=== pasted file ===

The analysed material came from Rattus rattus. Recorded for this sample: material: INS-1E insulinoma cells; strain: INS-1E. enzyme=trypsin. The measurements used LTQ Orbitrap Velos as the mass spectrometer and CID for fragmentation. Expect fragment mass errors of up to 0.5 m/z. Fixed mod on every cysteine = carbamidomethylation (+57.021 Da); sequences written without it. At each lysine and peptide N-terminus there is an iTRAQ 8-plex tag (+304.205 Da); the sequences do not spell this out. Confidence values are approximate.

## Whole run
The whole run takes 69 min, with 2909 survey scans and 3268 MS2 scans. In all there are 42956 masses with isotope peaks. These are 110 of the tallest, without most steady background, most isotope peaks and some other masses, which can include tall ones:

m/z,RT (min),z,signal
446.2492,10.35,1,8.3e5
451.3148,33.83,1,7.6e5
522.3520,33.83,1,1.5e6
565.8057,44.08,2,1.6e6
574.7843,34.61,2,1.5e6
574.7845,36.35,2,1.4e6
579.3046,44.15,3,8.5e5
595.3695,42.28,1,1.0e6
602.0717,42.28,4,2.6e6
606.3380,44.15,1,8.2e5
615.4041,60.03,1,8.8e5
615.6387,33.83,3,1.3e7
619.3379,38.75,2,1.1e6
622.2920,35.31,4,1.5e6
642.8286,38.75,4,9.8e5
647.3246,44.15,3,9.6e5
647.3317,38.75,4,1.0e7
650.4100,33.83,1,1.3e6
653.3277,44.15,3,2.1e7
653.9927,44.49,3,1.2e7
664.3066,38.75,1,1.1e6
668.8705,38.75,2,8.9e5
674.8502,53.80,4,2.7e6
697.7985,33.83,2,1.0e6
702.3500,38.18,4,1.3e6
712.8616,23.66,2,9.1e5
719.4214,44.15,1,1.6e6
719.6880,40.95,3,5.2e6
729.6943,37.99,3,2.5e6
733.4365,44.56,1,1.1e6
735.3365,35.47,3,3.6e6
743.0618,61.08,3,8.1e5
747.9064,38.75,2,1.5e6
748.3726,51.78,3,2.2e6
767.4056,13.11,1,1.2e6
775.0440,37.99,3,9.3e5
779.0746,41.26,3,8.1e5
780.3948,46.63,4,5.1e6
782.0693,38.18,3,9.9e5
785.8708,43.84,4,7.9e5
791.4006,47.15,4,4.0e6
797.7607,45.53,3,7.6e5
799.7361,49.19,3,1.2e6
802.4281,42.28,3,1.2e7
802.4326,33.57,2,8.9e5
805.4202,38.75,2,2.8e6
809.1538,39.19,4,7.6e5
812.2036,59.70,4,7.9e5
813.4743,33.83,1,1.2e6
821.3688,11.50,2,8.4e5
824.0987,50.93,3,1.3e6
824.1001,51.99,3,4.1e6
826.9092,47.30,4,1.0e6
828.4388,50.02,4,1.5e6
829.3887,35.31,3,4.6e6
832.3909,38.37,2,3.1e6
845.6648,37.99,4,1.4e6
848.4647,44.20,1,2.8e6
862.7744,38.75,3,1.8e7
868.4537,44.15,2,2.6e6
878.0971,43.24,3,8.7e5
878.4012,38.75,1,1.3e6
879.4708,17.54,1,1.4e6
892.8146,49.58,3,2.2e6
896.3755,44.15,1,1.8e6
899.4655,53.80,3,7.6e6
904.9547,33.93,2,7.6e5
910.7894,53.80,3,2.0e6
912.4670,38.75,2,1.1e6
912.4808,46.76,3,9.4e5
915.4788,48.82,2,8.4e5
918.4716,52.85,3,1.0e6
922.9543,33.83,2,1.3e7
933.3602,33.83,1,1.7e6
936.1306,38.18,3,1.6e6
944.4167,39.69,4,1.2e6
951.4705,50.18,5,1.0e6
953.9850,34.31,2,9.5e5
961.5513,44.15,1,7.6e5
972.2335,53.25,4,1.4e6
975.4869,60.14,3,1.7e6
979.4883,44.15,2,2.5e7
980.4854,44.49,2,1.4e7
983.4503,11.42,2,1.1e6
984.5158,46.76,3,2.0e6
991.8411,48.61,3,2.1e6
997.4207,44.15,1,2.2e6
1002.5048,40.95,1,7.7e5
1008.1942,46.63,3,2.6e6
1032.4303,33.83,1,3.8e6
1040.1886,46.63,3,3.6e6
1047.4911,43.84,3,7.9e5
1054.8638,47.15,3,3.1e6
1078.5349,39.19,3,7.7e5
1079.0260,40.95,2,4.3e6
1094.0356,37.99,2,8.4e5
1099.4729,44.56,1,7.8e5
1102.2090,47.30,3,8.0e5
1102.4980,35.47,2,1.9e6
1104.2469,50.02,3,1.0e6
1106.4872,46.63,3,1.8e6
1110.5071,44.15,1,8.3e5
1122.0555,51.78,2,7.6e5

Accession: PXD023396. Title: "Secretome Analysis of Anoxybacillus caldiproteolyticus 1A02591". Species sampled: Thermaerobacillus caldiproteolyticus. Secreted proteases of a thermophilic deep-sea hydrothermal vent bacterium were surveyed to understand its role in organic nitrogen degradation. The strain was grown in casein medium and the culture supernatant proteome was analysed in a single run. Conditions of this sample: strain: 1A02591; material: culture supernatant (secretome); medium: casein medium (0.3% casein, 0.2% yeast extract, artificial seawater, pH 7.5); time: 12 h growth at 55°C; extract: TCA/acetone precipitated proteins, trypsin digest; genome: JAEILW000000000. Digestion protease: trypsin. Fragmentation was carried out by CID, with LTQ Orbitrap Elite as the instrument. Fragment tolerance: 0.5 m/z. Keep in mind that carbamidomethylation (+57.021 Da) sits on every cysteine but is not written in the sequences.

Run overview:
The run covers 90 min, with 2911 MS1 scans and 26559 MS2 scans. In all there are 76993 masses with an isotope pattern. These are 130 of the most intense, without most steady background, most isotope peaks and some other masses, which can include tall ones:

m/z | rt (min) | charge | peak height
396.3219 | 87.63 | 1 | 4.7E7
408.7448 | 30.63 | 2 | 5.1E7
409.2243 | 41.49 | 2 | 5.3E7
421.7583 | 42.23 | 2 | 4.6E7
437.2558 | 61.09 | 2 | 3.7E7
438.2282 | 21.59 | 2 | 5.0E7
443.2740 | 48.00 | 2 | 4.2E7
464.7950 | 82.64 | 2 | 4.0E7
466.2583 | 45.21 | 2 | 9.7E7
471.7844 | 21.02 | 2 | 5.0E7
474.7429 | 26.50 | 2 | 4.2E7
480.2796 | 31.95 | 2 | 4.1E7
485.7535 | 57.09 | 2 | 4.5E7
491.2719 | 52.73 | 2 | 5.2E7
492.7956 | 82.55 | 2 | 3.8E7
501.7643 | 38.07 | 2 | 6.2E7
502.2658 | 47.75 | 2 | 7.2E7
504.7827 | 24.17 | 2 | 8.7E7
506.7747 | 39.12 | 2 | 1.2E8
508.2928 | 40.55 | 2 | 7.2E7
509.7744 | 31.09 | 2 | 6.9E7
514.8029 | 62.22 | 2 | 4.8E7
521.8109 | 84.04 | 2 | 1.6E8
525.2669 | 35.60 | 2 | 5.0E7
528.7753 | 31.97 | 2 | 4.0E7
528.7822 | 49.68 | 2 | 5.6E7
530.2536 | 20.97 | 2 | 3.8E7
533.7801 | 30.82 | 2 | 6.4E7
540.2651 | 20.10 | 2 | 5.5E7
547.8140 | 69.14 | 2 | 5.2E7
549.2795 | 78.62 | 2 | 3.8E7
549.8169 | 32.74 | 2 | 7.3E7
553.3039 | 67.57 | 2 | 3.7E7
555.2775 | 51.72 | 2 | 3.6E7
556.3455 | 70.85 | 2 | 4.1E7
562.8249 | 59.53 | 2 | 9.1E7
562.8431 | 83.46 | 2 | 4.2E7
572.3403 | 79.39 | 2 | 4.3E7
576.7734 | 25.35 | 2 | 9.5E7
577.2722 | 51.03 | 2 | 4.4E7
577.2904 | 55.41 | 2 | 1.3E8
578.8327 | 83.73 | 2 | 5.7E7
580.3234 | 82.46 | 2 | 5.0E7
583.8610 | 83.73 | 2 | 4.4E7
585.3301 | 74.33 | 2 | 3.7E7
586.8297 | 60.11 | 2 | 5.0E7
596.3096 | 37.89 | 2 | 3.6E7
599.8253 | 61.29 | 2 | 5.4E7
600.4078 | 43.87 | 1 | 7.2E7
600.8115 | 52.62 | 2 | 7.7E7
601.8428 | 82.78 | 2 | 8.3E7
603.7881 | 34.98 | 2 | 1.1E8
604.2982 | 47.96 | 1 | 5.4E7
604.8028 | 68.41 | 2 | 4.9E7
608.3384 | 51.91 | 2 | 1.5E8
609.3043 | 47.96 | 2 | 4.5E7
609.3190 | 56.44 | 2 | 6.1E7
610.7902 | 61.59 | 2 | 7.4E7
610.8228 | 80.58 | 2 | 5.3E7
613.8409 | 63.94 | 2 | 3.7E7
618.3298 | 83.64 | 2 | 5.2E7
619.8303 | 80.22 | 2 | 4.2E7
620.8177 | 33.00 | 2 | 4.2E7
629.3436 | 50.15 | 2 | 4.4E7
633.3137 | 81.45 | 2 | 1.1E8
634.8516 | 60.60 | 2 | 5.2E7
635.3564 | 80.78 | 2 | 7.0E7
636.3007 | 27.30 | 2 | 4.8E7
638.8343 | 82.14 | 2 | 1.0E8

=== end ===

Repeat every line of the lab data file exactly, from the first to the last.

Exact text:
The analysed material came from Rattus rattus. Recorded for this sample: material: INS-1E insulinoma cells; strain: INS-1E. enzyme=trypsin. The measurements used LTQ Orbitrap Velos as the mass spectrometer and CID for fragmentation. Expect fragment mass errors of up to 0.5 m/z. Fixed mod on every cysteine = carbamidomethylation (+57.021 Da); sequences written without it. At each lysine and peptide N-terminus there is an iTRAQ 8-plex tag (+304.205 Da); the sequences do not spell this out. Confidence values are approximate.

## Whole run
The whole run takes 69 min, with 2909 survey scans and 3268 MS2 scans. In all there are 42956 masses with isotope peaks. These are 110 of the tallest, without most steady background, most isotope peaks and some other masses, which can include tall ones:

m/z,RT (min),z,signal
446.2492,10.35,1,8.3e5
451.3148,33.83,1,7.6e5
522.3520,33.83,1,1.5e6
565.8057,44.08,2,1.6e6
574.7843,34.61,2,1.5e6
574.7845,36.35,2,1.4e6
579.3046,44.15,3,8.5e5
595.3695,42.28,1,1.0e6
602.0717,42.28,4,2.6e6
606.3380,44.15,1,8.2e5
615.4041,60.03,1,8.8e5
615.6387,33.83,3,1.3e7
619.3379,38.75,2,1.1e6
622.2920,35.31,4,1.5e6
642.8286,38.75,4,9.8e5
647.3246,44.15,3,9.6e5
647.3317,38.75,4,1.0e7
650.4100,33.83,1,1.3e6
653.3277,44.15,3,2.1e7
653.9927,44.49,3,1.2e7
664.3066,38.75,1,1.1e6
668.8705,38.75,2,8.9e5
674.8502,53.80,4,2.7e6
697.7985,33.83,2,1.0e6
702.3500,38.18,4,1.3e6
712.8616,23.66,2,9.1e5
719.4214,44.15,1,1.6e6
719.6880,40.95,3,5.2e6
729.6943,37.99,3,2.5e6
733.4365,44.56,1,1.1e6
735.3365,35.47,3,3.6e6
743.0618,61.08,3,8.1e5
747.9064,38.75,2,1.5e6
748.3726,51.78,3,2.2e6
767.4056,13.11,1,1.2e6
775.0440,37.99,3,9.3e5
779.0746,41.26,3,8.1e5
780.3948,46.63,4,5.1e6
782.0693,38.18,3,9.9e5
785.8708,43.84,4,7.9e5
791.4006,47.15,4,4.0e6
797.7607,45.53,3,7.6e5
799.7361,49.19,3,1.2e6
802.4281,42.28,3,1.2e7
802.4326,33.57,2,8.9e5
805.4202,38.75,2,2.8e6
809.1538,39.19,4,7.6e5
812.2036,59.70,4,7.9e5
813.4743,33.83,1,1.2e6
821.3688,11.50,2,8.4e5
824.0987,50.93,3,1.3e6
824.1001,51.99,3,4.1e6
826.9092,47.30,4,1.0e6
828.4388,50.02,4,1.5e6
829.3887,35.31,3,4.6e6
832.3909,38.37,2,3.1e6
845.6648,37.99,4,1.4e6
848.4647,44.20,1,2.8e6
862.7744,38.75,3,1.8e7
868.4537,44.15,2,2.6e6
878.0971,43.24,3,8.7e5
878.4012,38.75,1,1.3e6
879.4708,17.54,1,1.4e6
892.8146,49.58,3,2.2e6
896.3755,44.15,1,1.8e6
899.4655,53.80,3,7.6e6
904.9547,33.93,2,7.6e5
910.7894,53.80,3,2.0e6
912.4670,38.75,2,1.1e6
912.4808,46.76,3,9.4e5
915.4788,48.82,2,8.4e5
918.4716,52.85,3,1.0e6
922.9543,33.83,2,1.3e7
933.3602,33.83,1,1.7e6
936.1306,38.18,3,1.6e6
944.4167,39.69,4,1.2e6
951.4705,50.18,5,1.0e6
953.9850,34.31,2,9.5e5
961.5513,44.15,1,7.6e5
972.2335,53.25,4,1.4e6
975.4869,60.14,3,1.7e6
979.4883,44.15,2,2.5e7
980.4854,44.49,2,1.4e7
983.4503,11.42,2,1.1e6
984.5158,46.76,3,2.0e6
991.8411,48.61,3,2.1e6
997.4207,44.15,1,2.2e6
1002.5048,40.95,1,7.7e5
1008.1942,46.63,3,2.6e6
1032.4303,33.83,1,3.8e6
1040.1886,46.63,3,3.6e6
1047.4911,43.84,3,7.9e5
1054.8638,47.15,3,3.1e6
1078.5349,39.19,3,7.7e5
1079.0260,40.95,2,4.3e6
1094.0356,37.99,2,8.4e5
1099.4729,44.56,1,7.8e5
1102.2090,47.30,3,8.0e5
1102.4980,35.47,2,1.9e6
1104.2469,50.02,3,1.0e6
1106.4872,46.63,3,1.8e6
1110.5071,44.15,1,8.3e5
1122.0555,51.78,2,7.6e5

Accession: PXD023396. Title: "Secretome Analysis of Anoxybacillus caldiproteolyticus 1A02591". Species sampled: Thermaerobacillus caldiproteolyticus. Secreted proteases of a thermophilic deep-sea hydrothermal vent bacterium were surveyed to understand its role in organic nitrogen degradation. The strain was grown in casein medium and the culture supernatant proteome was analysed in a single run. Conditions of this sample: strain: 1A02591; material: culture supernatant (secretome); medium: casein medium (0.3% casein, 0.2% yeast extract, artificial seawater, pH 7.5); time: 12 h growth at 55°C; extract: TCA/acetone precipitated proteins, trypsin digest; genome: JAEILW000000000. Digestion protease: trypsin. Fragmentation was carried out by CID, with LTQ Orbitrap Elite as the instrument. Fragment tolerance: 0.5 m/z. Keep in mind that carbamidomethylation (+57.021 Da) sits on every cysteine but is not written in the sequences.

Run overview:
The run covers 90 min, with 2911 MS1 scans and 26559 MS2 scans. In all there are 76993 masses with an isotope pattern. These are 130 of the most intense, without most steady background, most isotope peaks and some other masses, which can include tall ones:

m/z | rt (min) | charge | peak height
396.3219 | 87.63 | 1 | 4.7E7
408.7448 | 30.63 | 2 | 5.1E7
409.2243 | 41.49 | 2 | 5.3E7
421.7583 | 42.23 | 2 | 4.6E7
437.2558 | 61.09 | 2 | 3.7E7
438.2282 | 21.59 | 2 | 5.0E7
443.2740 | 48.00 | 2 | 4.2E7
464.7950 | 82.64 | 2 | 4.0E7
466.2583 | 45.21 | 2 | 9.7E7
471.7844 | 21.02 | 2 | 5.0E7
474.7429 | 26.50 | 2 | 4.2E7
480.2796 | 31.95 | 2 | 4.1E7
485.7535 | 57.09 | 2 | 4.5E7
491.2719 | 52.73 | 2 | 5.2E7
492.7956 | 82.55 | 2 | 3.8E7
501.7643 | 38.07 | 2 | 6.2E7
502.2658 | 47.75 | 2 | 7.2E7
504.7827 | 24.17 | 2 | 8.7E7
506.7747 | 39.12 | 2 | 1.2E8
508.2928 | 40.55 | 2 | 7.2E7
509.7744 | 31.09 | 2 | 6.9E7
514.8029 | 62.22 | 2 | 4.8E7
521.8109 | 84.04 | 2 | 1.6E8
525.2669 | 35.60 | 2 | 5.0E7
528.7753 | 31.97 | 2 | 4.0E7
528.7822 | 49.68 | 2 | 5.6E7
530.2536 | 20.97 | 2 | 3.8E7
533.7801 | 30.82 | 2 | 6.4E7
540.2651 | 20.10 | 2 | 5.5E7
547.8140 | 69.14 | 2 | 5.2E7
549.2795 | 78.62 | 2 | 3.8E7
549.8169 | 32.74 | 2 | 7.3E7
553.3039 | 67.57 | 2 | 3.7E7
555.2775 | 51.72 | 2 | 3.6E7
556.3455 | 70.85 | 2 | 4.1E7
562.8249 | 59.53 | 2 | 9.1E7
562.8431 | 83.46 | 2 | 4.2E7
572.3403 | 79.39 | 2 | 4.3E7
576.7734 | 25.35 | 2 | 9.5E7
577.2722 | 51.03 | 2 | 4.4E7
577.2904 | 55.41 | 2 | 1.3E8
578.8327 | 83.73 | 2 | 5.7E7
580.3234 | 82.46 | 2 | 5.0E7
583.8610 | 83.73 | 2 | 4.4E7
585.3301 | 74.33 | 2 | 3.7E7
586.8297 | 60.11 | 2 | 5.0E7
596.3096 | 37.89 | 2 | 3.6E7
599.8253 | 61.29 | 2 | 5.4E7
600.4078 | 43.87 | 1 | 7.2E7
600.8115 | 52.62 | 2 | 7.7E7
601.8428 | 82.78 | 2 | 8.3E7
603.7881 | 34.98 | 2 | 1.1E8
604.2982 | 47.96 | 1 | 5.4E7
604.8028 | 68.41 | 2 | 4.9E7
608.3384 | 51.91 | 2 | 1.5E8
609.3043 | 47.96 | 2 | 4.5E7
609.3190 | 56.44 | 2 | 6.1E7
610.7902 | 61.59 | 2 | 7.4E7
610.8228 | 80.58 | 2 | 5.3E7
613.8409 | 63.94 | 2 | 3.7E7
618.3298 | 83.64 | 2 | 5.2E7
619.8303 | 80.22 | 2 | 4.2E7
620.8177 | 33.00 | 2 | 4.2E7
629.3436 | 50.15 | 2 | 4.4E7
633.3137 | 81.45 | 2 | 1.1E8
634.8516 | 60.60 | 2 | 5.2E7
635.3564 | 80.78 | 2 | 7.0E7
636.3007 | 27.30 | 2 | 4.8E7
638.8343 | 82.14 | 2 | 1.0E8